Avian Diseases 10/2004; 48(3):590-4. DOI:10.1637/7165-021104R · 1.11 Impact Factor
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    ABSTRACT: This cross-sectional, double-blind study reports the prevalence of Salmonella enterica serotype enteritidis (SE) on California egg layer premises using single vs. pooled manure drag swabs and presents a description of egg production and management systems in the state and an initial analysis of risk factors for SE. The study included 91% of all known eligible egg premises in California, representing the majority of eggs produced in the state. The overall prevalence of SE on California egg layer premises was 10.5%, while 1.1% of all rows sampled were positive for SE. The percentage of positive rows for SE on any premises never exceeded 25% of the 16 swabs collected per premises. A description of egg production and management on California egg layer premises is presented. Statistically significant associations for SE were not evident and were limited because of sample size and the low prevalence of SE on California egg layer premises. Several biological and management factors, such as flock health, stage of production, manure management, ventilation, and watering systems, show trend associations with premises positive for SE and require further investigation. Manure drag swabs serve as a useful tool to validate the core components of an egg quality assurance program for SE based on process control principles.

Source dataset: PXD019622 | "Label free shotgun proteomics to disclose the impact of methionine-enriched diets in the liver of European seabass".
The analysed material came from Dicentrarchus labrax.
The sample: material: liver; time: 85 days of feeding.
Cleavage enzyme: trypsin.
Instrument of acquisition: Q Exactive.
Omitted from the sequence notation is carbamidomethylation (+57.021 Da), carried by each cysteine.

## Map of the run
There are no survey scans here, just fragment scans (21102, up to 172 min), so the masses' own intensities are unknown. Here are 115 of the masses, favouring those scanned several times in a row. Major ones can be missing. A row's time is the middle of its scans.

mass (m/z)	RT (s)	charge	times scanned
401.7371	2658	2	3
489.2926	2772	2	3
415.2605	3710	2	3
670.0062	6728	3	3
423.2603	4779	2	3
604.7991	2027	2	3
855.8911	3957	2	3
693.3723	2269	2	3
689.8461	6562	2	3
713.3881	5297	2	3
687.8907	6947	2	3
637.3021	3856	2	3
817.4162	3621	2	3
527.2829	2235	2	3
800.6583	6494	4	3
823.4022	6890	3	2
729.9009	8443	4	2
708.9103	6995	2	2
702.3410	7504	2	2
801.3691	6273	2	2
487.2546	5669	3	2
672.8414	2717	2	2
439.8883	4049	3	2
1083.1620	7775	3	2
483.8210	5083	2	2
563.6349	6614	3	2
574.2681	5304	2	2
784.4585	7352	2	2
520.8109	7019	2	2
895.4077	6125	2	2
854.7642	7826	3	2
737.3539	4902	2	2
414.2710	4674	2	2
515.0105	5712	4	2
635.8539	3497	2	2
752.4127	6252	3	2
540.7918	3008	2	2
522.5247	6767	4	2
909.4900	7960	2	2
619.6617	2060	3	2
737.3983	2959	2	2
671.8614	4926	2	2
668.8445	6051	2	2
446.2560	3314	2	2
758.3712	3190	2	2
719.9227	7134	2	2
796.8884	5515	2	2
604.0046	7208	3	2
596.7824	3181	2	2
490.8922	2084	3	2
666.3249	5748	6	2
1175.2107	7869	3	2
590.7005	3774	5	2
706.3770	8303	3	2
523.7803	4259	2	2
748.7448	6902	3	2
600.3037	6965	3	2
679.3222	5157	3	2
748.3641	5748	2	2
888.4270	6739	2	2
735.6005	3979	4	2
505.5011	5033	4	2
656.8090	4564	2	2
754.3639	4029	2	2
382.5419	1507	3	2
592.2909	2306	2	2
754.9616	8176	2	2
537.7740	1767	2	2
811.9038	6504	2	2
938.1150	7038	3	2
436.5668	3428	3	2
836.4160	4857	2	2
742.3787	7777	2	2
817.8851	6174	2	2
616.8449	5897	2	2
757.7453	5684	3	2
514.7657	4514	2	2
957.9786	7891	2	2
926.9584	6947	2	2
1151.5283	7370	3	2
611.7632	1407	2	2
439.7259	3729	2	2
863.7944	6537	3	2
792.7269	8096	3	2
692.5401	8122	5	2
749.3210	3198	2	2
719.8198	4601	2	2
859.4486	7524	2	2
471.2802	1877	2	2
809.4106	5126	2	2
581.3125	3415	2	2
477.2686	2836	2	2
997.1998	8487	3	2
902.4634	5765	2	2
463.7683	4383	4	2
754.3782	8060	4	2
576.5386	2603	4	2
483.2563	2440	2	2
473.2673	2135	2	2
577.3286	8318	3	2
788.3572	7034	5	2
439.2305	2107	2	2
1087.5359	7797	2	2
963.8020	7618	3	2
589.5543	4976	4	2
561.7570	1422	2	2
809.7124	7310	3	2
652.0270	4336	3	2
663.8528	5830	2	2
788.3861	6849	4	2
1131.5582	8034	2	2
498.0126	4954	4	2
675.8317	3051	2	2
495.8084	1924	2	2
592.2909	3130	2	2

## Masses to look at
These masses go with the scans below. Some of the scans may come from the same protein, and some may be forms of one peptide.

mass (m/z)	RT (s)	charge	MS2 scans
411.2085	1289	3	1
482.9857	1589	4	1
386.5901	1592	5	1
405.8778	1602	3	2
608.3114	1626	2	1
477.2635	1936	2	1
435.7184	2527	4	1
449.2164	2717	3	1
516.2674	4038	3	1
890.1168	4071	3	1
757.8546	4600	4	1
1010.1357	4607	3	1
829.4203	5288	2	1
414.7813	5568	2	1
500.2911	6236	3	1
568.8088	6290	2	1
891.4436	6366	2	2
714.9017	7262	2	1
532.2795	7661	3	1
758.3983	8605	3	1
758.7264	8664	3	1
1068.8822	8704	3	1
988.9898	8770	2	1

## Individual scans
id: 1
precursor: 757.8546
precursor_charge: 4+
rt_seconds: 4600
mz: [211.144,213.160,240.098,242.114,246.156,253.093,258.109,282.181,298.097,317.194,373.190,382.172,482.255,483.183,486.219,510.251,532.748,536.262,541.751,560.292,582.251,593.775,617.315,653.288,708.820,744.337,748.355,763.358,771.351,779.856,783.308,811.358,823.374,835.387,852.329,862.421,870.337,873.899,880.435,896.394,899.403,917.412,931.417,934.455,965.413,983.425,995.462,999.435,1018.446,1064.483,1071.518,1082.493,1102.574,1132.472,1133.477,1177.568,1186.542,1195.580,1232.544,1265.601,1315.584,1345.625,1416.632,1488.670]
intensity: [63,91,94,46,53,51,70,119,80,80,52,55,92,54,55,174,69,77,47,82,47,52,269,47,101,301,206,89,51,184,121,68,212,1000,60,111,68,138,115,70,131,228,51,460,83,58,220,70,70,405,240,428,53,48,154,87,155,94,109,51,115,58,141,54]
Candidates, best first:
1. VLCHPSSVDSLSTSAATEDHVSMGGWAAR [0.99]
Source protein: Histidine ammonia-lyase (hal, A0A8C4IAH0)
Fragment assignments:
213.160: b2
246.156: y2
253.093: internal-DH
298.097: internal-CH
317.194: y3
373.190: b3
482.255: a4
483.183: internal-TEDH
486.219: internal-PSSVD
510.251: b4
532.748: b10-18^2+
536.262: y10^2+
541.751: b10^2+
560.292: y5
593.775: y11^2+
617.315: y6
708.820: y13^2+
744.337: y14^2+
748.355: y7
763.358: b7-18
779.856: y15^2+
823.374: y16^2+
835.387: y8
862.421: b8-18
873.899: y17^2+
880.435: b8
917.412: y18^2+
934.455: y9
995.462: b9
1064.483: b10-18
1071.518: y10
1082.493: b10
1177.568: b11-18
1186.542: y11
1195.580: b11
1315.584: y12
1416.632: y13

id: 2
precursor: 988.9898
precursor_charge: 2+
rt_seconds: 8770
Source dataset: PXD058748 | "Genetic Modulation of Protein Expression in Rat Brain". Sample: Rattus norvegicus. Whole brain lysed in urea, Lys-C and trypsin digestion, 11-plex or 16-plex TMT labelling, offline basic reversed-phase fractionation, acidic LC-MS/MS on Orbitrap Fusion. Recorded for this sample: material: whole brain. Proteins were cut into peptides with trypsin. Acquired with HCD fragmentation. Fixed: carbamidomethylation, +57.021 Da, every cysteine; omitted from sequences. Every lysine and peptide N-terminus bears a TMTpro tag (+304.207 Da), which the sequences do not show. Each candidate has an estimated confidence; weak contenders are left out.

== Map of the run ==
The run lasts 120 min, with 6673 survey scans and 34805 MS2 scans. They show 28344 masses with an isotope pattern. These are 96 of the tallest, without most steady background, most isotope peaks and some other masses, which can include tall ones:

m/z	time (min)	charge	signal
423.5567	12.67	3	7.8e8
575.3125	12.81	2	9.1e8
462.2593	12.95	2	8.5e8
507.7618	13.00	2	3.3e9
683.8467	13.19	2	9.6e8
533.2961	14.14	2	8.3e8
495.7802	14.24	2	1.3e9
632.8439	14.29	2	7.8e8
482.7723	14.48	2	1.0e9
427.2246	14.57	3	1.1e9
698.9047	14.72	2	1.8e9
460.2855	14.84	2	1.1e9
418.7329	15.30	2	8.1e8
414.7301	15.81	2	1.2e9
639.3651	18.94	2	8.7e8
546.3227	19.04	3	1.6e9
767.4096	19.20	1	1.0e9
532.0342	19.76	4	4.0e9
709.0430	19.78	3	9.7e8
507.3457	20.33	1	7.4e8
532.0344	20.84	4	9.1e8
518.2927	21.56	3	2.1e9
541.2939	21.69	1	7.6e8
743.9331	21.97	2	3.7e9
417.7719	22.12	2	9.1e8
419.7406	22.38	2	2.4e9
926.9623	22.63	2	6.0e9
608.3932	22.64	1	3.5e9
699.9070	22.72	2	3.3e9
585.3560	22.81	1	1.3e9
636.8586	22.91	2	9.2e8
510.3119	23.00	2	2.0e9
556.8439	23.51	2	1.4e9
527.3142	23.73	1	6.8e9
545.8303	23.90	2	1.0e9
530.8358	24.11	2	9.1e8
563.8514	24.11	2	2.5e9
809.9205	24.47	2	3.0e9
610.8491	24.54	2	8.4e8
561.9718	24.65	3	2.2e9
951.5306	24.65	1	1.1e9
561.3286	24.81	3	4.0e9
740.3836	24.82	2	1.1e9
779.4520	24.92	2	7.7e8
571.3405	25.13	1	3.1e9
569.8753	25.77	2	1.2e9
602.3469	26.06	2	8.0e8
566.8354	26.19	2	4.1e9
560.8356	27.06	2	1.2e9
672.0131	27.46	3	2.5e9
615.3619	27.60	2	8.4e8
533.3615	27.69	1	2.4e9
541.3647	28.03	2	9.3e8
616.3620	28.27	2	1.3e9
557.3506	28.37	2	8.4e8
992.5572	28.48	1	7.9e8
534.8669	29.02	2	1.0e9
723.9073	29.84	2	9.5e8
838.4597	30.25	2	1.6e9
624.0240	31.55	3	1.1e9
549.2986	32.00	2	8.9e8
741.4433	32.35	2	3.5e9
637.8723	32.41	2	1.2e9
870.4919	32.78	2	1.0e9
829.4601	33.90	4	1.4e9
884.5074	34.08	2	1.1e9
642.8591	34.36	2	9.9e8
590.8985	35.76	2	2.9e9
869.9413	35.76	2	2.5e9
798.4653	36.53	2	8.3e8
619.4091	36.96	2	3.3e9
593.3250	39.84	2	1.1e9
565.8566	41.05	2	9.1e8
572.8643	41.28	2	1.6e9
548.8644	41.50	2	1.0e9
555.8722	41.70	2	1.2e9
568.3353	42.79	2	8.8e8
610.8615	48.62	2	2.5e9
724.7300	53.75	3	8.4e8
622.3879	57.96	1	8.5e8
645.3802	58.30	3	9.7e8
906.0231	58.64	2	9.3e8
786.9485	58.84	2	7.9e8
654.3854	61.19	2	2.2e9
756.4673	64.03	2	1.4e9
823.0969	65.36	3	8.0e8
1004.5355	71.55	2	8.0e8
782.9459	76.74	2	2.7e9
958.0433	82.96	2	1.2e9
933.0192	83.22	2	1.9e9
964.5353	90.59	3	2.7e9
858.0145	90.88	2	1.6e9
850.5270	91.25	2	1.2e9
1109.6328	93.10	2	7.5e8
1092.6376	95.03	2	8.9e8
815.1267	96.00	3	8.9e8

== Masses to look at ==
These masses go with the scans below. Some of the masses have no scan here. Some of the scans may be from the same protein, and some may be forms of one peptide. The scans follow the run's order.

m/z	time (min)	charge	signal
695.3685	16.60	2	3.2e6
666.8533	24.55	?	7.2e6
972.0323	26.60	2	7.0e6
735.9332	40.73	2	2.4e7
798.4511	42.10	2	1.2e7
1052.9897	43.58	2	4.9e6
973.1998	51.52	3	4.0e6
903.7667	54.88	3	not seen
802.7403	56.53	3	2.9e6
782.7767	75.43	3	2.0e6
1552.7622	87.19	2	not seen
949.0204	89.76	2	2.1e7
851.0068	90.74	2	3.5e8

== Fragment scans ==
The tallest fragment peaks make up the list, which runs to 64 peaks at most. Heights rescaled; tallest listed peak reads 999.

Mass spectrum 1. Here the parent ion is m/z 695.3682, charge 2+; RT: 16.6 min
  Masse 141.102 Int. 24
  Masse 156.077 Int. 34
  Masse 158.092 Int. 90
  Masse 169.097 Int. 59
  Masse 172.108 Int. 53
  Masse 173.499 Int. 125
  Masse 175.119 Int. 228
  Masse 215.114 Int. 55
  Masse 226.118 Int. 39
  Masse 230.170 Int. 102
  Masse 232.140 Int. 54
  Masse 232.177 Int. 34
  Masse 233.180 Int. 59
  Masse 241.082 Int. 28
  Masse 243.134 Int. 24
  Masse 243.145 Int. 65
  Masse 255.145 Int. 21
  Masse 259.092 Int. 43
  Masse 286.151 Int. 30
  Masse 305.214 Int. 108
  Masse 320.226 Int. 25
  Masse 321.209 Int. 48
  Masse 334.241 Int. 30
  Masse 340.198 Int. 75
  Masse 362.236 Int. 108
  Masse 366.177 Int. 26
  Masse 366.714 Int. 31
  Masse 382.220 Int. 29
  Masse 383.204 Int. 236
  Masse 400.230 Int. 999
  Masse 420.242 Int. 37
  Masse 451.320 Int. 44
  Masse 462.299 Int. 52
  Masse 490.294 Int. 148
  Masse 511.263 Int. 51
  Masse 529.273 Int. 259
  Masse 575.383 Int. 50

Avian Diseases 10/2004; 48(3):550-61. DOI:10.1637/7159-012804R1 · 1.11 Impact Factor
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    ABSTRACT: Because of the difficulty in identifying botulinum toxin in cattle, it is hypothesized that cattle are sensitive to levels of toxin below the detection limits of current diagnostic techniques (the mouse protection bioassay and the immunostick enzyme-linked immunosorbent assay [ELISA] for type C botulinum toxin). Using an up-down method for toxicologic testing, the median toxic dose (MTD50) for cattle was determined. Four lactating Holstein cows were dosed at 0.125 or 0.25 ng/kg with Clostridium botulinum type C toxin and failed to develop clinical signs of botulism during the 7-day observation period. Three cows given 0.50 ng/kg of toxin developed clinical signs of botulism. From these results, the MTD50 was calculated at 0.388 ng/kg (3.88 mouse lethal doses/kg) using the trim-logit method. These results suggest that cattle are 12.88 times more sensitive to type C botulinum toxin than a mouse on a per kilogram weight basis. The mouse protection bioassay and the immunostick ELISA for type C botulinum toxin failed to identify the presence of the toxin in the serum, blood, and milk samples taken from all 7 animals.
    Journal of veterinary diagnostic investigation: official publication of the American Association of Veterinary Laboratory Diagnosticians, Inc 12/2003; 15(6):523-6. DOI:10.1177/104063870301500603 · 1.23 Impact Factor